MISSOULA – The University of Montana will soon begin work to make the famed M Trail on Mount Sentinel more sustainable for generations to come.
To prevent erosion and ensure the trail can continue to responsibly serve more than 1,000 hikers per day, UM will begin to reroute section 11 of the M Trail in early June. This work will impact two of the 13 switchbacks that lead to the M, and the entire trail will remain open to the public throughout the effort.
The trail reroute is part of a multiyear plan to rehabilitate the M Trail, which includes investing resources from a 2022 Recreational Trail Grant that will pay for vegetation rehabilitation around the M, as well as 100 additional railroad ties that were donated to UM by Montana Rail Link to prevent large-scale erosion.
The driving force behind recent upgrades to the M Trail is retired UM Professor Steve Gaskill, who led the effort to redesign the hiking trail and has fundraised for many improvements.
“UM is so grateful for Steve’s leadership through this enormous project,” said Marilyn Marler, who manages UM’s Natural Areas Program.
Members of the public interested in volunteering to help improve the M Trail can email MTrailVolunteer@gmail.com.
Additionally, to support prairie restoration and promote local biodiversity and wildlife habitat, UM employees will spot spray invasive plants on the M Trail in May and June to eradicate spotted knapweed, leafy spurge, dalmatian toadflax and other invasive species. These invasive plants crowd out Montana wildflowers and bunchgrasses, becoming a serious conservation threat to Mount Sentinel.
“For 22 years we have been spot spraying Mount Sentinel, and it looks better and better each year,” Marler said. “We also have all of the insect biocontrols released for those invasive plants, and we hand pull and seed with native plants when we can. It is so gratifying to see the return of the native prairies on UM land up on the mountain.”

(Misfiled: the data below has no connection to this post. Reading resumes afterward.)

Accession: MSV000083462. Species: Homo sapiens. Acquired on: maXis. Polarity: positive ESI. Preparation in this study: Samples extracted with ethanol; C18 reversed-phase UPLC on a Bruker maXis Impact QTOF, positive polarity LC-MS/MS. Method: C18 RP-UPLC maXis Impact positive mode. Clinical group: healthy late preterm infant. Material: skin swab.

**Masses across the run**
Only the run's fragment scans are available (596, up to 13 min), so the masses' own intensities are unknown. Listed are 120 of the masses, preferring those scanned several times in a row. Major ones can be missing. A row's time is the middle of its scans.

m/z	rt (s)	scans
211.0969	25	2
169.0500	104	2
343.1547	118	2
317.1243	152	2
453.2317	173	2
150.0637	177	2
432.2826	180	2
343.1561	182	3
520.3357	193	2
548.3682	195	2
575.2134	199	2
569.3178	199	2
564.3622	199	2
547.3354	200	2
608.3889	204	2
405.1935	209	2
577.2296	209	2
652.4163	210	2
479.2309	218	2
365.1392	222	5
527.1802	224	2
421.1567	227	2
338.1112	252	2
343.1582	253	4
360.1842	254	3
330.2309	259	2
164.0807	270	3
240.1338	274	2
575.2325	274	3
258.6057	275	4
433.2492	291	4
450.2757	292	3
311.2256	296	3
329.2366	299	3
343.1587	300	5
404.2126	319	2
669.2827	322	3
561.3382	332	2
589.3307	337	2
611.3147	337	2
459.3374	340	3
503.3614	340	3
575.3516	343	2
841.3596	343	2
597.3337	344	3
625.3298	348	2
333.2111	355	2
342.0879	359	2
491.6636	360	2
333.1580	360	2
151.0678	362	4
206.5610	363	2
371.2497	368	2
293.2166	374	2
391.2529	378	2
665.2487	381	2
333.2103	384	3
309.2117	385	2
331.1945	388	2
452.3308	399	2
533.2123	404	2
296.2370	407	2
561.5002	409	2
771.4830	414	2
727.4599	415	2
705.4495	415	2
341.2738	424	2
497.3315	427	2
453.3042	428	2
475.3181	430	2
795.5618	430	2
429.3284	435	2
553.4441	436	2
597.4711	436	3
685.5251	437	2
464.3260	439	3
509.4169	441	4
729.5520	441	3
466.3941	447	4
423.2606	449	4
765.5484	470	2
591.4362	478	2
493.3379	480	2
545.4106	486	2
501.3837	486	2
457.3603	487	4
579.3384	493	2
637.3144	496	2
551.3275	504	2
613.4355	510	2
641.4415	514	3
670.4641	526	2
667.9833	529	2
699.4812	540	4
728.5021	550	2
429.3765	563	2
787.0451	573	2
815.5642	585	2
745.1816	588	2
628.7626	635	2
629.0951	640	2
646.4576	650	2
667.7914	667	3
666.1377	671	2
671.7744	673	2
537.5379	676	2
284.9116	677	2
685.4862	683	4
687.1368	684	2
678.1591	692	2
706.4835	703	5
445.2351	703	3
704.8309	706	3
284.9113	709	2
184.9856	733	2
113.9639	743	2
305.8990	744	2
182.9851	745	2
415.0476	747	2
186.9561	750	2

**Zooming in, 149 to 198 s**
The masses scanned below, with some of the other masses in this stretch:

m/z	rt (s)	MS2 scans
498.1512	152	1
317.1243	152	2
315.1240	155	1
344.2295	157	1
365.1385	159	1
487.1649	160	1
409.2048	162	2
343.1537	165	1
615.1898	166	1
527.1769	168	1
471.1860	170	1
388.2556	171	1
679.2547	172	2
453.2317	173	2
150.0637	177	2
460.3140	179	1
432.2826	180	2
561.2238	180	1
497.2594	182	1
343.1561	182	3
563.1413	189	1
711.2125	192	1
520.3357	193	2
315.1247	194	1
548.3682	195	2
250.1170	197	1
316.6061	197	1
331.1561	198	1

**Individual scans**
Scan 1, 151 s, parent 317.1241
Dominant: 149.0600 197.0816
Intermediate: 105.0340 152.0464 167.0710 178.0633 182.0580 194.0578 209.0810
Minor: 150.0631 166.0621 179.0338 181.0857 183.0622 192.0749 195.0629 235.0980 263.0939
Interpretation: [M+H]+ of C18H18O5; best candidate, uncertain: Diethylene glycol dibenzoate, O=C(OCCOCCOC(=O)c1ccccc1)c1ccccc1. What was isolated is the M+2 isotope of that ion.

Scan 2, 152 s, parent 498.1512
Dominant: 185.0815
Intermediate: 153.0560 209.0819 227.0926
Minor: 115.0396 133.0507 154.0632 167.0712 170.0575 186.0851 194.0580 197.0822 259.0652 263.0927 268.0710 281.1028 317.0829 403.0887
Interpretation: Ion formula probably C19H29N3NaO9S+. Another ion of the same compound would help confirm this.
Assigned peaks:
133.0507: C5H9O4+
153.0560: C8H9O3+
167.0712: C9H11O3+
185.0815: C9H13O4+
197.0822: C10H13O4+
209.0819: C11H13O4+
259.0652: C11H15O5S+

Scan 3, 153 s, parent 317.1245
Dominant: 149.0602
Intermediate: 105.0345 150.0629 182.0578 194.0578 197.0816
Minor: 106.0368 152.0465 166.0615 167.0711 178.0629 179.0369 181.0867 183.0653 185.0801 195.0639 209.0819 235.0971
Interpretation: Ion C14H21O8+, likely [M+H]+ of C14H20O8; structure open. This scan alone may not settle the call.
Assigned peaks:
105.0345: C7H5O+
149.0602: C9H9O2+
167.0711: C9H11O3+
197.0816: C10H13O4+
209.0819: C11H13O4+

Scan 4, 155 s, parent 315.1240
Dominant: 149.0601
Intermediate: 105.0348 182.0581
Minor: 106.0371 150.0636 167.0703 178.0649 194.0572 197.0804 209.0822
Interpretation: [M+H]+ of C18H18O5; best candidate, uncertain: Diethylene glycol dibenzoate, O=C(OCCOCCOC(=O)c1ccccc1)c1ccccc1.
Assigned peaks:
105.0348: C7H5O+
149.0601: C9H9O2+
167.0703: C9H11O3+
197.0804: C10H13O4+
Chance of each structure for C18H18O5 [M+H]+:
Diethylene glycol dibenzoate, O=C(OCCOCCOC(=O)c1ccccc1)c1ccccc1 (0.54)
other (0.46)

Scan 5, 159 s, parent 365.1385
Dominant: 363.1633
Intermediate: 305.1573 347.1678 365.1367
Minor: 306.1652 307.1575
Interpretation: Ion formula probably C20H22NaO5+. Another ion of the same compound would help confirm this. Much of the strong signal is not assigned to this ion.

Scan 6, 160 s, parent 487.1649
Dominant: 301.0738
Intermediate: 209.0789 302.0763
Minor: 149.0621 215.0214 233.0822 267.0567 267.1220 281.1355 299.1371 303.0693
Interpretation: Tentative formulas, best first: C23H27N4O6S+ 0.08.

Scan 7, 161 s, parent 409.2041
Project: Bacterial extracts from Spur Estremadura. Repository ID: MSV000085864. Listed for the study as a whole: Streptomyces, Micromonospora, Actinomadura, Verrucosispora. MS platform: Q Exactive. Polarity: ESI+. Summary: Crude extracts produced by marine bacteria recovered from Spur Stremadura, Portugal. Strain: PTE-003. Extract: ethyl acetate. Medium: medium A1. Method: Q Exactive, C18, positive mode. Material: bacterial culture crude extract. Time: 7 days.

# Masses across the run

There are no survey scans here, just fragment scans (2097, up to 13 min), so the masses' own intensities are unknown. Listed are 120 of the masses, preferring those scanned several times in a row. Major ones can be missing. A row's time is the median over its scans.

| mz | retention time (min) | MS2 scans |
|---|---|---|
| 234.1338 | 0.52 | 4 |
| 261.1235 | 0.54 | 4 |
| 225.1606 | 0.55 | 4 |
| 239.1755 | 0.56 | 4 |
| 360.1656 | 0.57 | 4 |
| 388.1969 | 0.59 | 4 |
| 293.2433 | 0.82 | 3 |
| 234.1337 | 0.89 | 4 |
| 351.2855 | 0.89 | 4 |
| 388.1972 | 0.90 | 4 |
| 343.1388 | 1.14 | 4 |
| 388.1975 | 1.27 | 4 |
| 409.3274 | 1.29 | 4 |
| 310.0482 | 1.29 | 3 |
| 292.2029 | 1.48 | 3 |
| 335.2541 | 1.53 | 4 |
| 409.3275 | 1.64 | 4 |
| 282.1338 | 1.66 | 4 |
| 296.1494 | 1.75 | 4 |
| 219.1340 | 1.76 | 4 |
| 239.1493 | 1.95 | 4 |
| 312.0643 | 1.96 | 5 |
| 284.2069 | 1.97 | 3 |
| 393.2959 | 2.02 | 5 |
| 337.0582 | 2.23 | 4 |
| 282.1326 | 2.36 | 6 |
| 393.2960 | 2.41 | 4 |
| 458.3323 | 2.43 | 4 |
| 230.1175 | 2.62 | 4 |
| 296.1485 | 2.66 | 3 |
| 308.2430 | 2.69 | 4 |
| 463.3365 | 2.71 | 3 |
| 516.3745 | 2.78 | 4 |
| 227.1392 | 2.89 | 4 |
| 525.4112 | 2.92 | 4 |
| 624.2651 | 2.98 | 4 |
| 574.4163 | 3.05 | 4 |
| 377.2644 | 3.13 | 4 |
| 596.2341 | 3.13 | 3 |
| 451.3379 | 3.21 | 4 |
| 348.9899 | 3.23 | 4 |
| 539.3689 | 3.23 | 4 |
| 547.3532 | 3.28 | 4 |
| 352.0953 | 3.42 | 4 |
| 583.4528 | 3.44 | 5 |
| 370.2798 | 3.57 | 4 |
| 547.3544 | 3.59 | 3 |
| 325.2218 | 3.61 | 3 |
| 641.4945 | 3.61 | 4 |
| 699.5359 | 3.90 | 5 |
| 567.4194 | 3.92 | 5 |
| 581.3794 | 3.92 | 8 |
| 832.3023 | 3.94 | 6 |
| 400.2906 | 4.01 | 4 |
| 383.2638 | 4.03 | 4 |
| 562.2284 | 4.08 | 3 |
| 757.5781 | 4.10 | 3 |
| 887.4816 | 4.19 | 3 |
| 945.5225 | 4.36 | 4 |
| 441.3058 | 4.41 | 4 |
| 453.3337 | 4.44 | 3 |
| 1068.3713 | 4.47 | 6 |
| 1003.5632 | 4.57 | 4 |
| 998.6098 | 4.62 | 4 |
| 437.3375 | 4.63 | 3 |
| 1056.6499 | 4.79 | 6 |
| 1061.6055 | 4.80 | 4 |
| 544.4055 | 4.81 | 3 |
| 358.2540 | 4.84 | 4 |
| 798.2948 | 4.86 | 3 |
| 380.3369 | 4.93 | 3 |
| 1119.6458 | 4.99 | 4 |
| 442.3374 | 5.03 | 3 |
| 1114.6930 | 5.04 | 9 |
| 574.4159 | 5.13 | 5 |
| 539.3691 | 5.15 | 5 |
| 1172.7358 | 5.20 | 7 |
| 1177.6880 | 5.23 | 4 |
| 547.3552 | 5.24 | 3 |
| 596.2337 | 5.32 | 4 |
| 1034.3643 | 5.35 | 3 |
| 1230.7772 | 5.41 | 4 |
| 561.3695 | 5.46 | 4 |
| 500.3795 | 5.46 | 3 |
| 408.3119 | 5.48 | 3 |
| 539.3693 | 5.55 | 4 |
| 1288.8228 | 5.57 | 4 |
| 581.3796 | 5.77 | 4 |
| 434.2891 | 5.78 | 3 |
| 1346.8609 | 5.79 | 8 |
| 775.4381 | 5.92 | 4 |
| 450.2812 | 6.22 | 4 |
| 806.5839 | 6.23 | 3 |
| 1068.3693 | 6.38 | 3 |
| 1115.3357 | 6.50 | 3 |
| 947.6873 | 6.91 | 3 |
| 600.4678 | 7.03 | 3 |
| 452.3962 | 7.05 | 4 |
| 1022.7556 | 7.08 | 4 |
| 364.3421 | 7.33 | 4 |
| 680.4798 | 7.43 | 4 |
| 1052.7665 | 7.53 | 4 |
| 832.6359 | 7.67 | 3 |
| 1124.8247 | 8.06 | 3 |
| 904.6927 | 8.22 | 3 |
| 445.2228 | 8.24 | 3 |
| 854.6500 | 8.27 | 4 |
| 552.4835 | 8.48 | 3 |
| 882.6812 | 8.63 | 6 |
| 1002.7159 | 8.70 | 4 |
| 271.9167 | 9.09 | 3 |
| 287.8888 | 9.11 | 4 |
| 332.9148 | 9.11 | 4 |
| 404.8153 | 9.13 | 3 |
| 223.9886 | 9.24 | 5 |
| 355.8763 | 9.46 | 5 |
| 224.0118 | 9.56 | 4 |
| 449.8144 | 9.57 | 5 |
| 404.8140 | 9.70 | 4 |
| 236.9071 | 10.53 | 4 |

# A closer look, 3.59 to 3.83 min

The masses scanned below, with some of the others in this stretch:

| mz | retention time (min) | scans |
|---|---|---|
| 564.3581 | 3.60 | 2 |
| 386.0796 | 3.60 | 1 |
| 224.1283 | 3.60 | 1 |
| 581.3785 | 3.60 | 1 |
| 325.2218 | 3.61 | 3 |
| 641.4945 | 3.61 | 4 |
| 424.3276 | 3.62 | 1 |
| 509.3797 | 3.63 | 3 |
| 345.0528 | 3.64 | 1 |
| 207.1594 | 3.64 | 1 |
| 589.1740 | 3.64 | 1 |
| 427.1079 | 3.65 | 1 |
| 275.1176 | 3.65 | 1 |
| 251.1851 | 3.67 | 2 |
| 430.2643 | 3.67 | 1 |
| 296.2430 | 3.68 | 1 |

To help identify invasive species on Mount Sentinel, UM will once again employ weed sniffing dogs trained by Working Dogs for Conservation. These canines detect seedlings of dyer’s woad and can prevent large-scale breakouts of this new invader to Montana.
“UM was one of the first sites in Montana to use search dogs to find this destructive plant,” Marler said. “But now the dogs are used at several infestations around the state. The idea is to find every single seedling each year, and kill it. If eight years go by with no new plants, then dyer’s woad is considered eradicated, which is a big relief.”
UM is also working to hire “M Trail rangers” for part-time summer work. Email Marler at email@example.com if you are interested.
“We want to have a friendly presence on the M Trail to explain all the work going on, answer questions about flowers, take family photos for tourists and more,” said UM Associate Vice President Paula Short.
The M Trail was established in 1908 by UM students, and the .75-mile trail on UM property has been continuously maintained by the University ever since.
Contact: Marilyn Marler, UM natural areas manager, 406-544-7189, firstname.lastname@example.org.